Chilean abuse victims praise personal meetings with Pope Francis
The three Chilean victims of abuse by a notorious priest have each commented positively on their individual, two-hour long personal encounters with Pope Francis over the weekend. They have not revealed the content of their discussions with the pope, nor has the Vatican. This afternoon, Pope Francis will meet all three of them together.
The three victims—Juan Carlos Cruz, James Hamilton and Andrés Murillo—are staying in Casa Santa Marta, the Vatican guesthouse where Francis lives.
Andrés Murillo, 43, a writer and philosopher, was the first to meet the pope. They met Friday afternoon, and after a two-hour long face-to face conversation, the Chilean sent two messages by Twitter, in Spanish, reporting on their encounter.
In the first he wrote, “I spoke with the Pope for two hours. In a very respectful and frank way I expressed the importance of understanding abuse as an abuse of power, the need to assume responsibility and care and not just pardon, and [I spoke] also of the postponed [or deferred, “postergado”] role of the woman and of the communities.”
Hoy conversé 2 horas con el Papa. De manera muy respetuosa y franca le expresé la importancia de entender el abuso como un abuso de poder. De la necesidad de asumir la responsabilidad, el cuidado y no solo el perdón. También del postergado rol de la mujer y las comunidades— José Andrés Murillo (@JosAndrsMurillo) April 27, 2018
In a second tweet, he said, “I only hope that this may be useful. That it may help to change all that is necessary so that the world may be a place that takes care of, accompanies in a healthy way, and does not that maltreat. And that the Catholic church may be an ally in this and no longer an abuser.”
Solo espero que sea útil. Que ayude a cambiar lo que sea necesario para que el mundo sea un lugar que cuide, sane acompañe y no que maltrate. Y que la iglesia católica en eso sea aliada y no más abusadora.— José Andrés Murillo (@JosAndrsMurillo) April 27, 2018
James Hamilton, 52, a well-known gastroenterologist in Chile, met with Pope Francis on Saturday afternoon. Afterwards, he sent two messages by Twitter, in Spanish.
He sent a first brief message immediately after meeting Francis in which he wrote, “Very happy and satisfied.” Some minutes later he sent a second in which he said, “The encounter with the pope has ended, more than two hours, sincere, welcoming and enormously constructive.”
Juan Carlos Cruz, 55, a communications executive who now works and lives in the United States, and is the best known of the victims, met the pope on Sunday afternoon. After their private encounter, he sent the following message by Twitter, first in Spanish and then in English:
I spoke for more than two and a half hours alone with Pope Francis. He listened to me with great respect, affection and closeness, like a father. We talked about many subjects. Today I have more hope in the future of our church... Even though the task is enormous.— Juan Carlos Cruz Ch. (@jccruzchellew) April 29, 2018
All three have fought for eight years in the public eye, and even longer in private, to have the truth of their accusations about their abuse and its cover by bishops recognized by the Catholic Church. They gained an important first recognition of the abuse in 2011 when the Vatican condemned their abuser, Father Fernando Karadima, 80, to a life of prayer and penance. But it is only now that they have finally gained full recognition of the justice of their cause, and it has come in the most dramatic way in personal encounters with the pope who had at first dismissed their allegations against Bishop Juan Barros and other bishops, as the Chilean hierarchy had done for many years.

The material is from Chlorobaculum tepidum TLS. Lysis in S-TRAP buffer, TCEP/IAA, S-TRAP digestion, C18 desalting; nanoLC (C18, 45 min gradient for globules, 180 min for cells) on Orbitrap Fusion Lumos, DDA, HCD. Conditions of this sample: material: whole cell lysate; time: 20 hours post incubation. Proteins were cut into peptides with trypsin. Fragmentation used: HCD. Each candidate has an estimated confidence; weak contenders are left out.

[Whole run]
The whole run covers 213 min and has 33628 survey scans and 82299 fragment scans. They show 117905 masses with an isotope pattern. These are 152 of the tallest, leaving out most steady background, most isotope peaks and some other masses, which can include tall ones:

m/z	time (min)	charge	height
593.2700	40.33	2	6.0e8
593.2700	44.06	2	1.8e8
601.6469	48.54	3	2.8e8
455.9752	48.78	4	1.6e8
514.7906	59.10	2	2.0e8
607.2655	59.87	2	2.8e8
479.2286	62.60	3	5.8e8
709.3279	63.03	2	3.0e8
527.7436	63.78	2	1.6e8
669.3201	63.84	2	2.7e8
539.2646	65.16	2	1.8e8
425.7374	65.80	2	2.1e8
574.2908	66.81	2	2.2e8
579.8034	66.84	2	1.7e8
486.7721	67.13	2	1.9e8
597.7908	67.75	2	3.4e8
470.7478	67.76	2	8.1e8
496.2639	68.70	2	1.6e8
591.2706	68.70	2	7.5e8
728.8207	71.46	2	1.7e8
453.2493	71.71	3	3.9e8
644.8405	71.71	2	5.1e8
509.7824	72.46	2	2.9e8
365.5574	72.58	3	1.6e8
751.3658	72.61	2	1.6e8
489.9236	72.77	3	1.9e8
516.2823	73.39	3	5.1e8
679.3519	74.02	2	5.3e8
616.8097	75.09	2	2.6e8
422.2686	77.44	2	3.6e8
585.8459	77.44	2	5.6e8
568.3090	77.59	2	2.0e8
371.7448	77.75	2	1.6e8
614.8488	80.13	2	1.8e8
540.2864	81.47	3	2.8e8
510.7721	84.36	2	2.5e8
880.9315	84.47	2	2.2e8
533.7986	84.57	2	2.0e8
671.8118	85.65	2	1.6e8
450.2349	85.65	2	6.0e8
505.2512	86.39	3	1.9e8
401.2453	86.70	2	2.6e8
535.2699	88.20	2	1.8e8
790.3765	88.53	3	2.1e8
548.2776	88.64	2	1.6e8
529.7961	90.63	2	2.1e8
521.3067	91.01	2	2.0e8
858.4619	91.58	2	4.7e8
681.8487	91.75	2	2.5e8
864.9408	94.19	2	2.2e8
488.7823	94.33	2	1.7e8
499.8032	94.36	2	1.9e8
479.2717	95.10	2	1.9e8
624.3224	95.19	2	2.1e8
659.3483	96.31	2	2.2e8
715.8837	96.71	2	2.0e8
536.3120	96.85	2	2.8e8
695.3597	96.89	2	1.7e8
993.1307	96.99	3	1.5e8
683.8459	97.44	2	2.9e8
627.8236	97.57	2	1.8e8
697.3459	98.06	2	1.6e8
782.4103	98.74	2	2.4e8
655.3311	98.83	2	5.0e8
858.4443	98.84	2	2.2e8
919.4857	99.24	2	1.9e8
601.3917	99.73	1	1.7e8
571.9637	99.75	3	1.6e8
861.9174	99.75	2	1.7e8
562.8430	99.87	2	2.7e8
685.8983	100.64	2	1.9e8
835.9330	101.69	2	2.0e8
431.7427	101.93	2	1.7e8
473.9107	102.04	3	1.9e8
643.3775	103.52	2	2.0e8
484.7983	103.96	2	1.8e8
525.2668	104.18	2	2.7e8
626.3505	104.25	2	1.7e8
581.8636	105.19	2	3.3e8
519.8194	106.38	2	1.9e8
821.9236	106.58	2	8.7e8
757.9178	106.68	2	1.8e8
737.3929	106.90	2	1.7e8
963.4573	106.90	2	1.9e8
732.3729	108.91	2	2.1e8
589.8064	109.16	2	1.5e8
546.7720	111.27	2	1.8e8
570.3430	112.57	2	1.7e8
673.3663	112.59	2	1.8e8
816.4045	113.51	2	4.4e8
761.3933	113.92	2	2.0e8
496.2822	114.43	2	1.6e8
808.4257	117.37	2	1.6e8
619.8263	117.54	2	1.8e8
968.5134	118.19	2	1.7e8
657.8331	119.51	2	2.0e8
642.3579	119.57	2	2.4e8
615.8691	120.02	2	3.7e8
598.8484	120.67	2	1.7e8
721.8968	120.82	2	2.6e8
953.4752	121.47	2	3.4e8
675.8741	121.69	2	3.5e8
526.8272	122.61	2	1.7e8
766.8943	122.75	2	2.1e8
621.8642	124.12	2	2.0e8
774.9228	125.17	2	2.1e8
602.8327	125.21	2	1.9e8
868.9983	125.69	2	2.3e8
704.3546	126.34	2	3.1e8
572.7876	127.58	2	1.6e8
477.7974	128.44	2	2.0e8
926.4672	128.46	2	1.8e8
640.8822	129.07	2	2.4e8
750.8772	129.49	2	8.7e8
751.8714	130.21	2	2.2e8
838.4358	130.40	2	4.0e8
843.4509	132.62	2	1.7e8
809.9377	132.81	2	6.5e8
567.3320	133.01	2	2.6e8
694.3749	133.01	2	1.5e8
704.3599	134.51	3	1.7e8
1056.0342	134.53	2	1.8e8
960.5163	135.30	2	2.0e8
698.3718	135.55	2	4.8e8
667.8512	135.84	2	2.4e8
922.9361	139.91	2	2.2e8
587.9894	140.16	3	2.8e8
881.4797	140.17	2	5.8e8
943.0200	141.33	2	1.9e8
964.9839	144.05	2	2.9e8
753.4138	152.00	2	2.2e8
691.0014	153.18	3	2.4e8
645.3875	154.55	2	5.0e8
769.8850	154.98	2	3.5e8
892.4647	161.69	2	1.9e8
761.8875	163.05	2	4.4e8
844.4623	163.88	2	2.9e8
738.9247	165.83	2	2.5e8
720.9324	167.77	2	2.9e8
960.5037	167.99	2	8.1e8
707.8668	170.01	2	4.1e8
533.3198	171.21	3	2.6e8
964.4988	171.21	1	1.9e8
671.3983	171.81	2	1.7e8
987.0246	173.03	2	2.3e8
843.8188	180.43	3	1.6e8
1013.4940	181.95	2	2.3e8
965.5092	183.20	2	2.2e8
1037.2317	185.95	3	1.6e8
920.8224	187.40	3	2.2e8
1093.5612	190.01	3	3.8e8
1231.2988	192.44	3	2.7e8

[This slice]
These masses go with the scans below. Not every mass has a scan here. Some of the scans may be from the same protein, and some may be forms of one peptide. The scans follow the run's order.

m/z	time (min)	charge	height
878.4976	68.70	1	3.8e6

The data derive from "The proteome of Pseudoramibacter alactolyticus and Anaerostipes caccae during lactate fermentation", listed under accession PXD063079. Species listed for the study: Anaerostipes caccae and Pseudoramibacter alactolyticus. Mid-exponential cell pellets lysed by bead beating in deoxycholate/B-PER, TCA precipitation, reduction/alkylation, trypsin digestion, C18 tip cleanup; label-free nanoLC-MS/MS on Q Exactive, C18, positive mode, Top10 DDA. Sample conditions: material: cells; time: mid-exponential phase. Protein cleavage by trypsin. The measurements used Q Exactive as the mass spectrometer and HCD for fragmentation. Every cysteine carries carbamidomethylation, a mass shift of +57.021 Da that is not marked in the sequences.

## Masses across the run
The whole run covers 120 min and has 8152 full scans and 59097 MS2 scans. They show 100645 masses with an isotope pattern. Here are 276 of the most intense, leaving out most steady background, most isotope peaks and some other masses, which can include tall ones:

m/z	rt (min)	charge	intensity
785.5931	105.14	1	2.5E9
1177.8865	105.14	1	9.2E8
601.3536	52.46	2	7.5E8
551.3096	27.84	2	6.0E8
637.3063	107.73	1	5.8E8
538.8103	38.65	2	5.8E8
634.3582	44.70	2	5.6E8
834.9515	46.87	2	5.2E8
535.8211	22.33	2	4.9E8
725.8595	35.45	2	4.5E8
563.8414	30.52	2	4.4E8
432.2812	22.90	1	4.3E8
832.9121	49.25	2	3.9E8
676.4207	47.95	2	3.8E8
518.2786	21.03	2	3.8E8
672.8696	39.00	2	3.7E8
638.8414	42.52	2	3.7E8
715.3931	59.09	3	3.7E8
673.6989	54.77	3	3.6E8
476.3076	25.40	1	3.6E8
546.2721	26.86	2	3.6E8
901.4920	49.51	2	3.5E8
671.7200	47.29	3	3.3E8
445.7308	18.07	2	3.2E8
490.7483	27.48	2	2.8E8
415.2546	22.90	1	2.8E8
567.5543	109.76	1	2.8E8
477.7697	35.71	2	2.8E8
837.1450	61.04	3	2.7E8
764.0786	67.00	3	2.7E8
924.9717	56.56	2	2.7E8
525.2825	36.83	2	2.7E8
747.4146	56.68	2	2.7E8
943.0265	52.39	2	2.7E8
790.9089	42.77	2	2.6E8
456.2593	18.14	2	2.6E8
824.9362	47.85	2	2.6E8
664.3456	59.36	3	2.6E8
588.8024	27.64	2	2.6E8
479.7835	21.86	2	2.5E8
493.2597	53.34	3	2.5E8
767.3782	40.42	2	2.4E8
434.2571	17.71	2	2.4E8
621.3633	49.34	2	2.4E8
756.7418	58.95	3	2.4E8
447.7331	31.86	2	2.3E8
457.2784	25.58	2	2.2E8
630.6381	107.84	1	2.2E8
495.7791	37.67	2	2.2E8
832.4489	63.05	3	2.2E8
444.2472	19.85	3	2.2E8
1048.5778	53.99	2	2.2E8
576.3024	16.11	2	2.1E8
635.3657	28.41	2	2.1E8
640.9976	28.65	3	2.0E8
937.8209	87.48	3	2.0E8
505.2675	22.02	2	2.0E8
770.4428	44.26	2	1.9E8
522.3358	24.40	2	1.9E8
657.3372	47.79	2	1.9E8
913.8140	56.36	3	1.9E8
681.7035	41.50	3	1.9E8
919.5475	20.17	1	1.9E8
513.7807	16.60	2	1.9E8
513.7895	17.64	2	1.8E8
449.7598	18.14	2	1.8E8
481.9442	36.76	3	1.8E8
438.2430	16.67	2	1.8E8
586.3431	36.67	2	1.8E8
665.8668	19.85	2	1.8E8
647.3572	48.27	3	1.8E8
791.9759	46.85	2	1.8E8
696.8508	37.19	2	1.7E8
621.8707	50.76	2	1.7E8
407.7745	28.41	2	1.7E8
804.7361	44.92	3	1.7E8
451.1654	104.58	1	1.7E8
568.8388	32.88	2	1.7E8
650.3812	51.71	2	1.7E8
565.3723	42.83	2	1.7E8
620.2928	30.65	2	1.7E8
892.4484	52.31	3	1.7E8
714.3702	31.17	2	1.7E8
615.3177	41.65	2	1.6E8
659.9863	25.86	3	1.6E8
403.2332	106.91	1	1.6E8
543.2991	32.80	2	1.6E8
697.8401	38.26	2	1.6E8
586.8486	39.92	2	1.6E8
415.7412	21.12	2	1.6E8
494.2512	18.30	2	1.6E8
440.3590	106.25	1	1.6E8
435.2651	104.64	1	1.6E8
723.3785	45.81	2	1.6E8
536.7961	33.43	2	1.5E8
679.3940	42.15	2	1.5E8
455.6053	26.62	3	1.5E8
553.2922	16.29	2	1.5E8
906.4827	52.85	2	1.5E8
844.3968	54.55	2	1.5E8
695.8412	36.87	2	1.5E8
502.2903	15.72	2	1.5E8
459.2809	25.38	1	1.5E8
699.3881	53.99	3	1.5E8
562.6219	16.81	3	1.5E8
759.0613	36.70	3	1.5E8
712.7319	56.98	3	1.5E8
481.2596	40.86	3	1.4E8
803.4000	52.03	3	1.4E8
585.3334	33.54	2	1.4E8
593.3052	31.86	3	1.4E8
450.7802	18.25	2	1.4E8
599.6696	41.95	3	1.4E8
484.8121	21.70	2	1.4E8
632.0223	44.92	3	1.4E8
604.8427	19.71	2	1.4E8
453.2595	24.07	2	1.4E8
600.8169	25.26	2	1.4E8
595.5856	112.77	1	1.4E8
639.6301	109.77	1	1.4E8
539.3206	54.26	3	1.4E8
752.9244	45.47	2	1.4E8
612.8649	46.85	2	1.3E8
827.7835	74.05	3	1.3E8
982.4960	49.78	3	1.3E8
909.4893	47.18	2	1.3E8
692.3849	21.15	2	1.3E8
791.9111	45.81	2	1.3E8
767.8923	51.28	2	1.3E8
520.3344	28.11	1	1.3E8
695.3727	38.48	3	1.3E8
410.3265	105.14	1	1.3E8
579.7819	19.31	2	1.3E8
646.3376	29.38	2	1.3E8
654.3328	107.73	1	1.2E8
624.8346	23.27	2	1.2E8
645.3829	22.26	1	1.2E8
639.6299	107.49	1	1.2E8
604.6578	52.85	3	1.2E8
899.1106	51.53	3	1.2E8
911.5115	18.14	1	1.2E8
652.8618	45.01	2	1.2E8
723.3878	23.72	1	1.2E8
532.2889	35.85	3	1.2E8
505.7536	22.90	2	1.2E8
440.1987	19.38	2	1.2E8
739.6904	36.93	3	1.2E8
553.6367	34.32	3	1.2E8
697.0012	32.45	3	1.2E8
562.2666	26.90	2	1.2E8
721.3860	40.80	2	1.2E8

On his return from Chile, however, Francis understood that the situation was not as he had long believed and so he sent the Maltese archbishop, Charles Scicluna, the Vatican’s top investigator of abuse by clergy to listen to the victims in New York and Chile, and report back to him. Archbishop Scicluna was accompanied by Fr. Jordi Bertomeu, a Spanish priest working in the Congregation for the Doctrine of the Faith which deals with abuse cases.
Having received Scicluna’s 2,300- page report, Francis set out to deal with this scandal in a decisive way. He summoned all the Chilean bishops to Rome, May 14-17, to discern together with him the measures that must be taken in the short, medium, and long terms to bring about justice and reconciliation in the church in Chile. But before meeting the bishops, Francis felt it essential to first meet the victims face-to-face, and so he invited them to come to the Vatican as his guests, with all expenses paid, to listen and talk with each of them individually, to ask their forgiveness for the wrong he had done them, and to hear their proposals to avoid this ever happening again.
During their stay in the Vatican they have been treated as the personal guests of the pope. Father Bertomeu is accompanying them throughout their stay in the Vatican. He took them to the Congregation for the Doctrine of the Faith and presented them to officials there, and he showed them other places in the Vatican. Yesterday he took them to a balcony of the Apostolic Palace from which, together with some family members, they watched Pope Francis recite the Angelus and speak to the 30,000 pilgrims in St. Peter’s Square.